Because both Ole and Kim have already provided astute and insightful commentary, there’s no real need for me to spend much time on the media storm surrounding Giampaolo Giuliani, who has been loudly claiming vindication after his warnings about an imminent earthquake in the region were shut down by the Italian authorities at the end of March. Suffice to say, one successful “prediction” (if you count within a week and 30 km as successful) does not a robust warning system make: making the leap from elevated radon levels – or any of the other proposed precursors, like low frequency EM radiation – to a useful prediction is fraught with as-yet-unsolved problems. Chief among these are distinguishing false positives (you get the precursor, but no big earthquake) and understanding what, exactly, these signals are telling us about the stress state of the crust, so we can pin down potential magnitudes and timescales beyond “somewhere around here, maybe sometime soon.”
Any geologist would be celebrating a genuine, proven, method of earthquake prediction: but we’re clearly not there yet. Right now, the best we can get is a hazy view of tectonic storm clouds building on the horizon, and we lack even the equivalent of a barometer, let alone advanced tools like weather satellites, to give us a more specific forecast. It would be irresponsible to claim otherwise.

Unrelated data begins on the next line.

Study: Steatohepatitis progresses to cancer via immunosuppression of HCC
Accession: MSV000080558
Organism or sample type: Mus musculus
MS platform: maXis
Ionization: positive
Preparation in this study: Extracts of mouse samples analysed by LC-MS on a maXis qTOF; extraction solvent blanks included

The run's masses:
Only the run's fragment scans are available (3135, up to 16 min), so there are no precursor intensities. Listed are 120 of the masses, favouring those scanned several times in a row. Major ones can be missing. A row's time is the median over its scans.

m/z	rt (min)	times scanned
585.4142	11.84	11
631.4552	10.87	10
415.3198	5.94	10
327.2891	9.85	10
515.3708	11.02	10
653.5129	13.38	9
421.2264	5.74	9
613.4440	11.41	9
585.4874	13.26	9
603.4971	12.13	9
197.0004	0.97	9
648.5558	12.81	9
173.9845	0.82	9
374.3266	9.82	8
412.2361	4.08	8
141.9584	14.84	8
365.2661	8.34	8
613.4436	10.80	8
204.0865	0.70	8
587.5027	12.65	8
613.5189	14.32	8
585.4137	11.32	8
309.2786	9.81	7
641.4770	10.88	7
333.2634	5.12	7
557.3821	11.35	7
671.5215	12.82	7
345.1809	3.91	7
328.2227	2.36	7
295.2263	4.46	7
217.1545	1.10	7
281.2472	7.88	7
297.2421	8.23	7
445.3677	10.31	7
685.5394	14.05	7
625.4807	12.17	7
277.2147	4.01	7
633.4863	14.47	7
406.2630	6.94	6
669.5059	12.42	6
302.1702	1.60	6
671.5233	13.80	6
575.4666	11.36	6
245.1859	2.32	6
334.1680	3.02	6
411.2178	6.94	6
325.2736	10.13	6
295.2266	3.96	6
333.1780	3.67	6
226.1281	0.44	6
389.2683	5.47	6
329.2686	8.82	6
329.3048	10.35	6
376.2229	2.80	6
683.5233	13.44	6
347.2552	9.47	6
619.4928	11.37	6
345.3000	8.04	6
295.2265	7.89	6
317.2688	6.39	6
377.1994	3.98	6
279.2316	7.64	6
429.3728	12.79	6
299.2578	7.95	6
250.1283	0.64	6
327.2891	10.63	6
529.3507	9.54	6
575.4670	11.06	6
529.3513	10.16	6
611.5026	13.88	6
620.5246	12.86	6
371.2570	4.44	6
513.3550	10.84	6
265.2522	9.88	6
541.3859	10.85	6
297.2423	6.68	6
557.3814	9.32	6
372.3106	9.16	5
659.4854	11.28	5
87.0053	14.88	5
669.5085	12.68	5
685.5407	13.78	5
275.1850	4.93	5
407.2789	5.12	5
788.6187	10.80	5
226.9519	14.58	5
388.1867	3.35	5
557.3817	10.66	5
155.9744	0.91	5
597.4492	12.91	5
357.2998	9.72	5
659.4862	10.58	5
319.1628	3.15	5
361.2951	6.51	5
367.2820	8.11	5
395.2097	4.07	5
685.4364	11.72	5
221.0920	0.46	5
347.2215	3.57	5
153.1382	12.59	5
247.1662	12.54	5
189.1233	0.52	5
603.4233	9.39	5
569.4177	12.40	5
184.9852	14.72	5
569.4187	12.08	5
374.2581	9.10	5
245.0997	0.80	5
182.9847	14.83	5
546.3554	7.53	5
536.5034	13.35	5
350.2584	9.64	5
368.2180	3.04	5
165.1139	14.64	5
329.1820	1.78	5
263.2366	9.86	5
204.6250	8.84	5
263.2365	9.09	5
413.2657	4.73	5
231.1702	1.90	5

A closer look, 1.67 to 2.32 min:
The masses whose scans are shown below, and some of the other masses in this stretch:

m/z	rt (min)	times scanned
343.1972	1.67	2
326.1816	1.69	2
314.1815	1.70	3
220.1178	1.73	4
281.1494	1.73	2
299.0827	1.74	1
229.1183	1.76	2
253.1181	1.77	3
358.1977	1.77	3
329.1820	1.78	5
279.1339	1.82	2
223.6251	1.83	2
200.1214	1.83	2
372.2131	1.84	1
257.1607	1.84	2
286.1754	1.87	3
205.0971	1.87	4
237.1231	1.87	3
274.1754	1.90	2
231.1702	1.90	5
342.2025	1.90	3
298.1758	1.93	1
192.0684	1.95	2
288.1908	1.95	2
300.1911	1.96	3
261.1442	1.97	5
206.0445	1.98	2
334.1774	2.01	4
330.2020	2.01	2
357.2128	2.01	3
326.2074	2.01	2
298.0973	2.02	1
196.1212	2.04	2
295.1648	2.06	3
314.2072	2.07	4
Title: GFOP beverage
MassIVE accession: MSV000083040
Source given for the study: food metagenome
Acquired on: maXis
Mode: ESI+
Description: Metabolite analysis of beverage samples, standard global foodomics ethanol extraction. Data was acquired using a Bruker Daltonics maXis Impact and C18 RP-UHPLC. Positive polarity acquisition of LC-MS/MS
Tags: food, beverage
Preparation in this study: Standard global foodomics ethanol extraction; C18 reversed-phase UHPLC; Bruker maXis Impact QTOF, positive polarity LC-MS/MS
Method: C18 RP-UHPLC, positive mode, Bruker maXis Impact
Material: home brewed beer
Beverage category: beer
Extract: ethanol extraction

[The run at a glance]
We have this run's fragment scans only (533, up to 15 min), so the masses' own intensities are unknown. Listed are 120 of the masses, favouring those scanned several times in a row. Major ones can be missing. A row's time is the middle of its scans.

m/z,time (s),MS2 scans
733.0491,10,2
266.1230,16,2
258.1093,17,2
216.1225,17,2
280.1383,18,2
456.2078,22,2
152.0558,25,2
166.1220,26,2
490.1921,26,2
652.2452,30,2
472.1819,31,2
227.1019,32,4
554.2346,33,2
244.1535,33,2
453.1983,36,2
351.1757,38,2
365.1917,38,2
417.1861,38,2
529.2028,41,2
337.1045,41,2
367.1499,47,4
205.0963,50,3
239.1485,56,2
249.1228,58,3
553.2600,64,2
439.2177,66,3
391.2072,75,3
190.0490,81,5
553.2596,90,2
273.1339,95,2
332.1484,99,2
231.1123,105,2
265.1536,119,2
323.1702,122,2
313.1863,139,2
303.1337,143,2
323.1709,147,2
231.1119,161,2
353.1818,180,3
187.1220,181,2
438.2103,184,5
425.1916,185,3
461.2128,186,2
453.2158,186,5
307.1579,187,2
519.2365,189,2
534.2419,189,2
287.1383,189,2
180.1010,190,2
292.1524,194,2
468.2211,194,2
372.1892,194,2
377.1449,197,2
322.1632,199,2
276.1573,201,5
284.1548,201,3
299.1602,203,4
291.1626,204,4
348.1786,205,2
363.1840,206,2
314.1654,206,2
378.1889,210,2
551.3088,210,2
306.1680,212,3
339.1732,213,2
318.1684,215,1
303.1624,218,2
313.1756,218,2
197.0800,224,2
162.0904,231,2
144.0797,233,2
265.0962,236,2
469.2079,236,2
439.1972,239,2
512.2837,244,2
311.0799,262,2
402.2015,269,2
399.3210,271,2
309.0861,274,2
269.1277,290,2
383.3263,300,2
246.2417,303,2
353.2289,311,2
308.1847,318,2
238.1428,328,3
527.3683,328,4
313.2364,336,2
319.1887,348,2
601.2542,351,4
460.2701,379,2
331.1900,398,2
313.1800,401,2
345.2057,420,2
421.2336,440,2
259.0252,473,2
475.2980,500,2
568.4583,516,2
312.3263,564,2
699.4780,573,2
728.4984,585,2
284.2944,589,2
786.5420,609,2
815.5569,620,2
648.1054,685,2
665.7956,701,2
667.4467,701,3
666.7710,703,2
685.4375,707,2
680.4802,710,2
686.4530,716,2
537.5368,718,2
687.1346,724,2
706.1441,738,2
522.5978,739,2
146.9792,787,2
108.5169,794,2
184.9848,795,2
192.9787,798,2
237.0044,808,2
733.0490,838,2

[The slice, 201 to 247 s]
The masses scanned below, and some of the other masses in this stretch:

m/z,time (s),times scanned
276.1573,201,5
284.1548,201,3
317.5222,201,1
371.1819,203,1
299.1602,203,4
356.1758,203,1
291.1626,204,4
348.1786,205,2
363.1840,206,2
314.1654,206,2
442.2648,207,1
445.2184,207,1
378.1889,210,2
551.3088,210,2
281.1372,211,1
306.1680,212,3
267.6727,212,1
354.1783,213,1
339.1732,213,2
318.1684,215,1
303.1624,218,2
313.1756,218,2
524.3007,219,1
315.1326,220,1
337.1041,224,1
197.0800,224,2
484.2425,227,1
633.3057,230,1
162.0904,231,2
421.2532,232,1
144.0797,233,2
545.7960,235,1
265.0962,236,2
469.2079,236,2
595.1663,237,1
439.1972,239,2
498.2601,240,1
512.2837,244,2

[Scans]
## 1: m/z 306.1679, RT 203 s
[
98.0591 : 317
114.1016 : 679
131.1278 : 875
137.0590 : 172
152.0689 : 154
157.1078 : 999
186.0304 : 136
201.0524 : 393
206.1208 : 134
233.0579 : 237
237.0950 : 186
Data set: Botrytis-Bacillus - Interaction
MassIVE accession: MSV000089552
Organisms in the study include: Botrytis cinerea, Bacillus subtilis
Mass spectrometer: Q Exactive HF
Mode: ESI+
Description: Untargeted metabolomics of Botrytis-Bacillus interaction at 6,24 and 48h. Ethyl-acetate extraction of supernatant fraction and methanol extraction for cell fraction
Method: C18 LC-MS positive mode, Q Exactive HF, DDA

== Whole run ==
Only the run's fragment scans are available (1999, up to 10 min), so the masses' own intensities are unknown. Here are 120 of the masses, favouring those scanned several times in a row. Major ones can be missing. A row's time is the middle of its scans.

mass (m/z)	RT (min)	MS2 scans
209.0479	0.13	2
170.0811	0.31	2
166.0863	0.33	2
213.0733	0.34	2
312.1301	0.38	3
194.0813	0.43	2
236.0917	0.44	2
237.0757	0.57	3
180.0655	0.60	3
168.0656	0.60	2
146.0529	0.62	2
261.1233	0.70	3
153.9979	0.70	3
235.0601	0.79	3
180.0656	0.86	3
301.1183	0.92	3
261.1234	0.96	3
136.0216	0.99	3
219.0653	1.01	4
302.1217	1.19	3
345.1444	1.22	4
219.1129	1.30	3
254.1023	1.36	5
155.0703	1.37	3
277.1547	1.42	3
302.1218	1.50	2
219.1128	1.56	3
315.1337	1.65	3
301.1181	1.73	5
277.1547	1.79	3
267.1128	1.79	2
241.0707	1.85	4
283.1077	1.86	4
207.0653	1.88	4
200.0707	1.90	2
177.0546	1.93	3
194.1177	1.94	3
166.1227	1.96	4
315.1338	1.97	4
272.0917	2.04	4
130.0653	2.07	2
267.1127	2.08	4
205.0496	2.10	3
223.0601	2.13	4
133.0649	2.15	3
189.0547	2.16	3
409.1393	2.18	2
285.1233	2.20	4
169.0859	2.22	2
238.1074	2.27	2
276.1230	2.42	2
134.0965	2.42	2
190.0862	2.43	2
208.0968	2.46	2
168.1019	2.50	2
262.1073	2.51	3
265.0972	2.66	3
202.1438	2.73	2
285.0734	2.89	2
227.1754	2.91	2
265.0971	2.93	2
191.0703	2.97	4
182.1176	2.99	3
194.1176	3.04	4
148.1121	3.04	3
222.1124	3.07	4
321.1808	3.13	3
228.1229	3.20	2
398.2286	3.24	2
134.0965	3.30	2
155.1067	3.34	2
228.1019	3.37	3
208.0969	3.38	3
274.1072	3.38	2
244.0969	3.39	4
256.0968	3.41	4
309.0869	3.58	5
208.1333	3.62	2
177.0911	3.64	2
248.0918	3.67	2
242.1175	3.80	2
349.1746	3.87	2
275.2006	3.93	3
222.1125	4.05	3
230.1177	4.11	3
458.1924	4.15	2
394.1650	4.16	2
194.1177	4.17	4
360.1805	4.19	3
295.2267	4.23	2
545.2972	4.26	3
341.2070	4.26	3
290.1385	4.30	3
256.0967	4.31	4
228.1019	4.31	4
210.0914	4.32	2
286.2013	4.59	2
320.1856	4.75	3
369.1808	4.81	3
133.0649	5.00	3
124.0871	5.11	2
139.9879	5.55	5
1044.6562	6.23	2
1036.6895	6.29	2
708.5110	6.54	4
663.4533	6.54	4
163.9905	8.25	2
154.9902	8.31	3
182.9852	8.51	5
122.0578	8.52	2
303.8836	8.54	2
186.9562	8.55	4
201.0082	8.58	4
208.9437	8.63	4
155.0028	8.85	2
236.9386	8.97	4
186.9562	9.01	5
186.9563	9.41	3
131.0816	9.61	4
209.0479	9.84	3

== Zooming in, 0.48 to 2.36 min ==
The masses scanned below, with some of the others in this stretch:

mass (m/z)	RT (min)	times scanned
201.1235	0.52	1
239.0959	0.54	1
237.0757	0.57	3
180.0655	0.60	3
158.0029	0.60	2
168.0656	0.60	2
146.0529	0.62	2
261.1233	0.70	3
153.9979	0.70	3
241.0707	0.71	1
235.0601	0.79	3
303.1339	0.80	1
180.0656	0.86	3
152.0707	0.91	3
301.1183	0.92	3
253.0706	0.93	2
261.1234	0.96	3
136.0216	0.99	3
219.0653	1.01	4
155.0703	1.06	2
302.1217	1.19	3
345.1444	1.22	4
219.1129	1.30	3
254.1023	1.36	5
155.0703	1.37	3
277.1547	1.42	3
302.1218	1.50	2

Search this blog
- The Napa Valley quake, and why California is (geologically) not part of America at all.
- Scenic Saturday: Crossbeds on the Edge
- Fieldwork should be safe and welcoming for all. Currently, it’s not.
- Now you see it, now you don’t: the disappearing and reappearing waters of the River Manifold
- 10 years of scientific career evolution: from springs to stormwater, student to teacher
- A ton of 2+ year-old AGU journal articles are now open access!
- Reconstructing ocean spreading when half your record is now in the mantle (or: a plug for my new paper)
- Mammals March Madness and slight silliness from your bloggers
- On The Napa Valley quake, and why California is (geologically) not part of America at all.:
- Lockwood: For the first Accretionary Wedge I hosted, My post was more or less focused on the lack of... Read
- Chris Rowan: Grrr. I keep on getting that wrong… thanks for the quick heads up! Read
- Kim: The fault tips curve toward each other! It’s so gorgeously textbook! (Also, east of the San Andreas.... Read
- Steve Watson: On our last visit to the UK, my cousin took us out for a ramble above Hathersage. There were lots... Read
- AgTerrane: Back in the early 70′s I was studying agriculture. Women were actually banned from fieldwork... Read
- Christie: These stats are disturbing; I wonder what the numbers would look like for interactions NOT in the... Read